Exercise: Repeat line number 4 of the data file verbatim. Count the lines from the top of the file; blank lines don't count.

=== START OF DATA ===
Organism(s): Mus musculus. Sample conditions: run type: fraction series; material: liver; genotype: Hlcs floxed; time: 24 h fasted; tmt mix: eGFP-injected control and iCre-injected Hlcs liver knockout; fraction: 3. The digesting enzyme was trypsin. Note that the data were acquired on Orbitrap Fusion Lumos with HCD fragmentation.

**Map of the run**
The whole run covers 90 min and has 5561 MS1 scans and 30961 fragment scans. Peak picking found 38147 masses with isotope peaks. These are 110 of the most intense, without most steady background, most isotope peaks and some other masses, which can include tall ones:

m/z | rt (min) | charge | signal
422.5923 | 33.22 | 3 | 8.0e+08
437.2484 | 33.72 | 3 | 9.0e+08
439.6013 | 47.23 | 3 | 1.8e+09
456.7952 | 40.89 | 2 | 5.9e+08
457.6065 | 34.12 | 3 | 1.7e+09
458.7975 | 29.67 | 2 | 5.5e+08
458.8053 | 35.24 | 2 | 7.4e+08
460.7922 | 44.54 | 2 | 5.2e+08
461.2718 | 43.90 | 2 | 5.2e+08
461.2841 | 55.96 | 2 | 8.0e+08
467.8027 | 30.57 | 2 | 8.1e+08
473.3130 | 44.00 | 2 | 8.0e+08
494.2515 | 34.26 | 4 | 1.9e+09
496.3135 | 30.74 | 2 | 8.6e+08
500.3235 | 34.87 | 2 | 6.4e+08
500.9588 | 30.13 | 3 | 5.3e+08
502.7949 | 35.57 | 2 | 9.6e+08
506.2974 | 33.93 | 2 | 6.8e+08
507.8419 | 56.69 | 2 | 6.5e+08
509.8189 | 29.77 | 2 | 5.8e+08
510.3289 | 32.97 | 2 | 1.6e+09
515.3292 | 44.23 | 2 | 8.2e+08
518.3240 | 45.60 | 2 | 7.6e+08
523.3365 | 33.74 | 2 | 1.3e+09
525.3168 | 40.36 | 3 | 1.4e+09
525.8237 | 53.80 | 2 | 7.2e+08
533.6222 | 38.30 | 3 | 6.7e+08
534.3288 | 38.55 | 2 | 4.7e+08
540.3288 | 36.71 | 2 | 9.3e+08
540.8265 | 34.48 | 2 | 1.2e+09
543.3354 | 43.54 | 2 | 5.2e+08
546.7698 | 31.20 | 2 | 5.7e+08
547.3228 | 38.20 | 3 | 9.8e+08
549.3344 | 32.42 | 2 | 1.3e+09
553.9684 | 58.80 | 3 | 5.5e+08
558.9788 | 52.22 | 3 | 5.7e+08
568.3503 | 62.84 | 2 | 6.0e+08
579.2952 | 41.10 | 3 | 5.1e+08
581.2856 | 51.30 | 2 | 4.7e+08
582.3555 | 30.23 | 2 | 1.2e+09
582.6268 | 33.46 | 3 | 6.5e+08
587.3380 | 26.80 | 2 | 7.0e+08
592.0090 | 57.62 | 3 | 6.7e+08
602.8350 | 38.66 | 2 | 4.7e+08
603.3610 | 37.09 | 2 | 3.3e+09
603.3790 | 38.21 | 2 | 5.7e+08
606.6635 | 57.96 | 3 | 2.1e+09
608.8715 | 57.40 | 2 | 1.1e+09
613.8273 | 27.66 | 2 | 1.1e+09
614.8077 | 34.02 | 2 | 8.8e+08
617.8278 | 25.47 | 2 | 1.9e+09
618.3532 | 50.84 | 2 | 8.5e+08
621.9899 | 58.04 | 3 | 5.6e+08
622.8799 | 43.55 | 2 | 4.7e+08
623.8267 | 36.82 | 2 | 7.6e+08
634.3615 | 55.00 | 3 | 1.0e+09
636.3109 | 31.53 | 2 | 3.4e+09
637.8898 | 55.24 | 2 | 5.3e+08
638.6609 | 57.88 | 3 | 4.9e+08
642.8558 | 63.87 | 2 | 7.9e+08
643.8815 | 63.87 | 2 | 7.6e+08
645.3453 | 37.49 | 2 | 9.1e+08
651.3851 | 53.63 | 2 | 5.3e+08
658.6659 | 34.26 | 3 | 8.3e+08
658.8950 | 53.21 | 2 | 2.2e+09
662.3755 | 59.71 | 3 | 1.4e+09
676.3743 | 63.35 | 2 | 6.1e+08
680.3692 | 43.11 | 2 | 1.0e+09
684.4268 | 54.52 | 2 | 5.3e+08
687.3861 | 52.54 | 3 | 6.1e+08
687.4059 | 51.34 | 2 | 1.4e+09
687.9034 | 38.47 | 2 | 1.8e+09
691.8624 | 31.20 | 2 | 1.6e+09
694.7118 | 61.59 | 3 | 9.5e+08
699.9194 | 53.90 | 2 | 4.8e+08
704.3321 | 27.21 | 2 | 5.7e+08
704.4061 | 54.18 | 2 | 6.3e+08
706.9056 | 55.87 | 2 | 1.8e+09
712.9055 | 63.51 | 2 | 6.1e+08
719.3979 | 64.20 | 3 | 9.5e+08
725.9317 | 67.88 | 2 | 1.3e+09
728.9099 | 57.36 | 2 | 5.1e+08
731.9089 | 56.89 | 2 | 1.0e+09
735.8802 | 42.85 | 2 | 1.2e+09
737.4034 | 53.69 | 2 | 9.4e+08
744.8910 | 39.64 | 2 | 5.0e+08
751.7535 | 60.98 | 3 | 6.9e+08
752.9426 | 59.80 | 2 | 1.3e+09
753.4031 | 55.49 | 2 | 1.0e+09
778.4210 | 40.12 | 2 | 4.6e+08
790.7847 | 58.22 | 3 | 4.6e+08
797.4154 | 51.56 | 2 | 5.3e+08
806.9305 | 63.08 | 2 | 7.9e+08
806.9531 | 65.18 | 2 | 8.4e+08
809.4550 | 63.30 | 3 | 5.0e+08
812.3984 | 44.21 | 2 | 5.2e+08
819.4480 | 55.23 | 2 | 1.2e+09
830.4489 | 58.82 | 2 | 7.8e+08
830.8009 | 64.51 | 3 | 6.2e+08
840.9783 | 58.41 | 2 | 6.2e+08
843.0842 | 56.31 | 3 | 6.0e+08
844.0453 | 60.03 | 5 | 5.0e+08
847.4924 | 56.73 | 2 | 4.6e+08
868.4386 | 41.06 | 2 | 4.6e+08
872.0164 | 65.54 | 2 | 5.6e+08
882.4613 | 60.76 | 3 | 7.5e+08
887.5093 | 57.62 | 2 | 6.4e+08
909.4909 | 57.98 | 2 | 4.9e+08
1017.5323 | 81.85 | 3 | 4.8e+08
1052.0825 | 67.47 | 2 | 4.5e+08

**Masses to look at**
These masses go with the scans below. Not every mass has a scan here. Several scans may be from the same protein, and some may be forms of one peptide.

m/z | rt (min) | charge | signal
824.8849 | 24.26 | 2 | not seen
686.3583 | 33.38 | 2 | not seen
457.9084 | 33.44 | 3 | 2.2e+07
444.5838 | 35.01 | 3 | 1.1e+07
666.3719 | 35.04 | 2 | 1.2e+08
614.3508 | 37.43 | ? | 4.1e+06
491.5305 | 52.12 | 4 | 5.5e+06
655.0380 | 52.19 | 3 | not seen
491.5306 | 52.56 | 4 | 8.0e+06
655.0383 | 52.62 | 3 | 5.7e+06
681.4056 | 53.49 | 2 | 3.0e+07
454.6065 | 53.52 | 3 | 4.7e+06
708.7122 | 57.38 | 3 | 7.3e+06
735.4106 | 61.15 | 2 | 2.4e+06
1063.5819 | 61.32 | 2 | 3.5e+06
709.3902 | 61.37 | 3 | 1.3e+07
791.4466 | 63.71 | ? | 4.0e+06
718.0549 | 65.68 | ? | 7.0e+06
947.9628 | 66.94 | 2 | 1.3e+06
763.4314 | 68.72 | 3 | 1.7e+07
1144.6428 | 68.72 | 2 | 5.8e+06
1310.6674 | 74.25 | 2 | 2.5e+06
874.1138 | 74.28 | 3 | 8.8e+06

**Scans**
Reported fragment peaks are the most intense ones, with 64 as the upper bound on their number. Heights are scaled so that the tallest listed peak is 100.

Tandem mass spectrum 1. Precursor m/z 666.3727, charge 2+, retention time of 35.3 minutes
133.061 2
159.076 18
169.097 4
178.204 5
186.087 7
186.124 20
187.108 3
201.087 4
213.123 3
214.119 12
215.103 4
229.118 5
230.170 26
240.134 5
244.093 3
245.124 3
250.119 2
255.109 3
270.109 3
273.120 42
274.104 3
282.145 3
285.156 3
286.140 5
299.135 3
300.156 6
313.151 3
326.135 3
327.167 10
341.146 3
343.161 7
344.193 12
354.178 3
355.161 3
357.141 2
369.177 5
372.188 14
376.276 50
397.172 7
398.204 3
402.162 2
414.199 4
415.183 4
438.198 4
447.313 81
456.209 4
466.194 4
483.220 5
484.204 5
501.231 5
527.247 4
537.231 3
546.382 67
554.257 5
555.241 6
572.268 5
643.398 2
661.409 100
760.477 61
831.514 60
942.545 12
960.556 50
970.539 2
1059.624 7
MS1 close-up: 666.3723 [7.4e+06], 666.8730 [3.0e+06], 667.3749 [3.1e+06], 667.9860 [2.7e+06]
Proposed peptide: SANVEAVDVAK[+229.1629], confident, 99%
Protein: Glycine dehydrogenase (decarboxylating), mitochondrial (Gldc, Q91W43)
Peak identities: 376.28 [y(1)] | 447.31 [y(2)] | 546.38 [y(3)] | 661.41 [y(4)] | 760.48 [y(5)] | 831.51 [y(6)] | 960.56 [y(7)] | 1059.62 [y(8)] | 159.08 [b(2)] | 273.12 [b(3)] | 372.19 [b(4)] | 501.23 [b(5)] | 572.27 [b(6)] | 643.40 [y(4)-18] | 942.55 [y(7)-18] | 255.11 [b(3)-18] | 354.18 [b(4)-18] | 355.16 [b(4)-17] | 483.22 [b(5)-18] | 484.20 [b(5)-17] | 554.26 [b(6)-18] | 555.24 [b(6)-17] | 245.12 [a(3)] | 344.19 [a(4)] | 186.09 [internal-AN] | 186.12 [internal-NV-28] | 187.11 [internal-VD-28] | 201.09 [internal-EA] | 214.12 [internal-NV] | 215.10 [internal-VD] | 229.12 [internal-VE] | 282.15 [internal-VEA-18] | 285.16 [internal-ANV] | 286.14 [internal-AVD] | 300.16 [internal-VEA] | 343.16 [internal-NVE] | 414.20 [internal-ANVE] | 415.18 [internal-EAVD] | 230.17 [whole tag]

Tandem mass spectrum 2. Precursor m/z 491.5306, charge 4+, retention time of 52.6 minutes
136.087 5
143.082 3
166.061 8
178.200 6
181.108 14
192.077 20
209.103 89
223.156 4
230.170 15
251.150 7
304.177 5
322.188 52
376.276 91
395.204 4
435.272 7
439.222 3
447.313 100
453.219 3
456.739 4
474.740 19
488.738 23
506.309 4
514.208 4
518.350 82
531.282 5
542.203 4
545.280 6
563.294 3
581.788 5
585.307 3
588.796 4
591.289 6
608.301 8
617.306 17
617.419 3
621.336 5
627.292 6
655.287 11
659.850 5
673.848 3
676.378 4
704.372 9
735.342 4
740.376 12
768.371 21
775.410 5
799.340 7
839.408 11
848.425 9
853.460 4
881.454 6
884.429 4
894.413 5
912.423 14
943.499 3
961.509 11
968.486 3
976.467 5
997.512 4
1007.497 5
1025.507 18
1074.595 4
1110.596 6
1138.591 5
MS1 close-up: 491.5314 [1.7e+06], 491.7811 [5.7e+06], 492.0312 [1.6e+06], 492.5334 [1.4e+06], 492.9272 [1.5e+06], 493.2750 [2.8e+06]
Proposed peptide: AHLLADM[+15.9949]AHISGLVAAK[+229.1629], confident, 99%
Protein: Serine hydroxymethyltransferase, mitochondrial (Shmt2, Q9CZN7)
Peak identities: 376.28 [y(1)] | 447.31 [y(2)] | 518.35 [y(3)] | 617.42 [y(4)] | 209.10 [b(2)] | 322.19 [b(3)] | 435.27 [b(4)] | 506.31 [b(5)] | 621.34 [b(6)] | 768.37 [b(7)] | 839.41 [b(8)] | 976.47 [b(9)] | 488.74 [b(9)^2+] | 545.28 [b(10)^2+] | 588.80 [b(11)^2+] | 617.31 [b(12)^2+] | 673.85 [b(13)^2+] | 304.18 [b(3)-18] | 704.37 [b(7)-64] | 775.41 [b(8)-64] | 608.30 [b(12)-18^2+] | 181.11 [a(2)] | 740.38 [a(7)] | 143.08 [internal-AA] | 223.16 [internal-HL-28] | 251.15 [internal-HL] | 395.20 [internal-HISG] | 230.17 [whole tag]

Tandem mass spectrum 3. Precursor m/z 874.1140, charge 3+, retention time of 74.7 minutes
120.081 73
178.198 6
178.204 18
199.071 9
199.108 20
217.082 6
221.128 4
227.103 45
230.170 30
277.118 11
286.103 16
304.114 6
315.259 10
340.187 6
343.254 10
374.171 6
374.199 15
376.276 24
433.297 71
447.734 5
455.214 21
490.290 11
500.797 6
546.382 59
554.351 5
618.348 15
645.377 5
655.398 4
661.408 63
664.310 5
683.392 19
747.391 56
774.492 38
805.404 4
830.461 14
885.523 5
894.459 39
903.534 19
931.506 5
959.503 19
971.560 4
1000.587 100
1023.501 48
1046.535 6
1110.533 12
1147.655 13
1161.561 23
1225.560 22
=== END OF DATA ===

m/z | rt (min) | charge | signal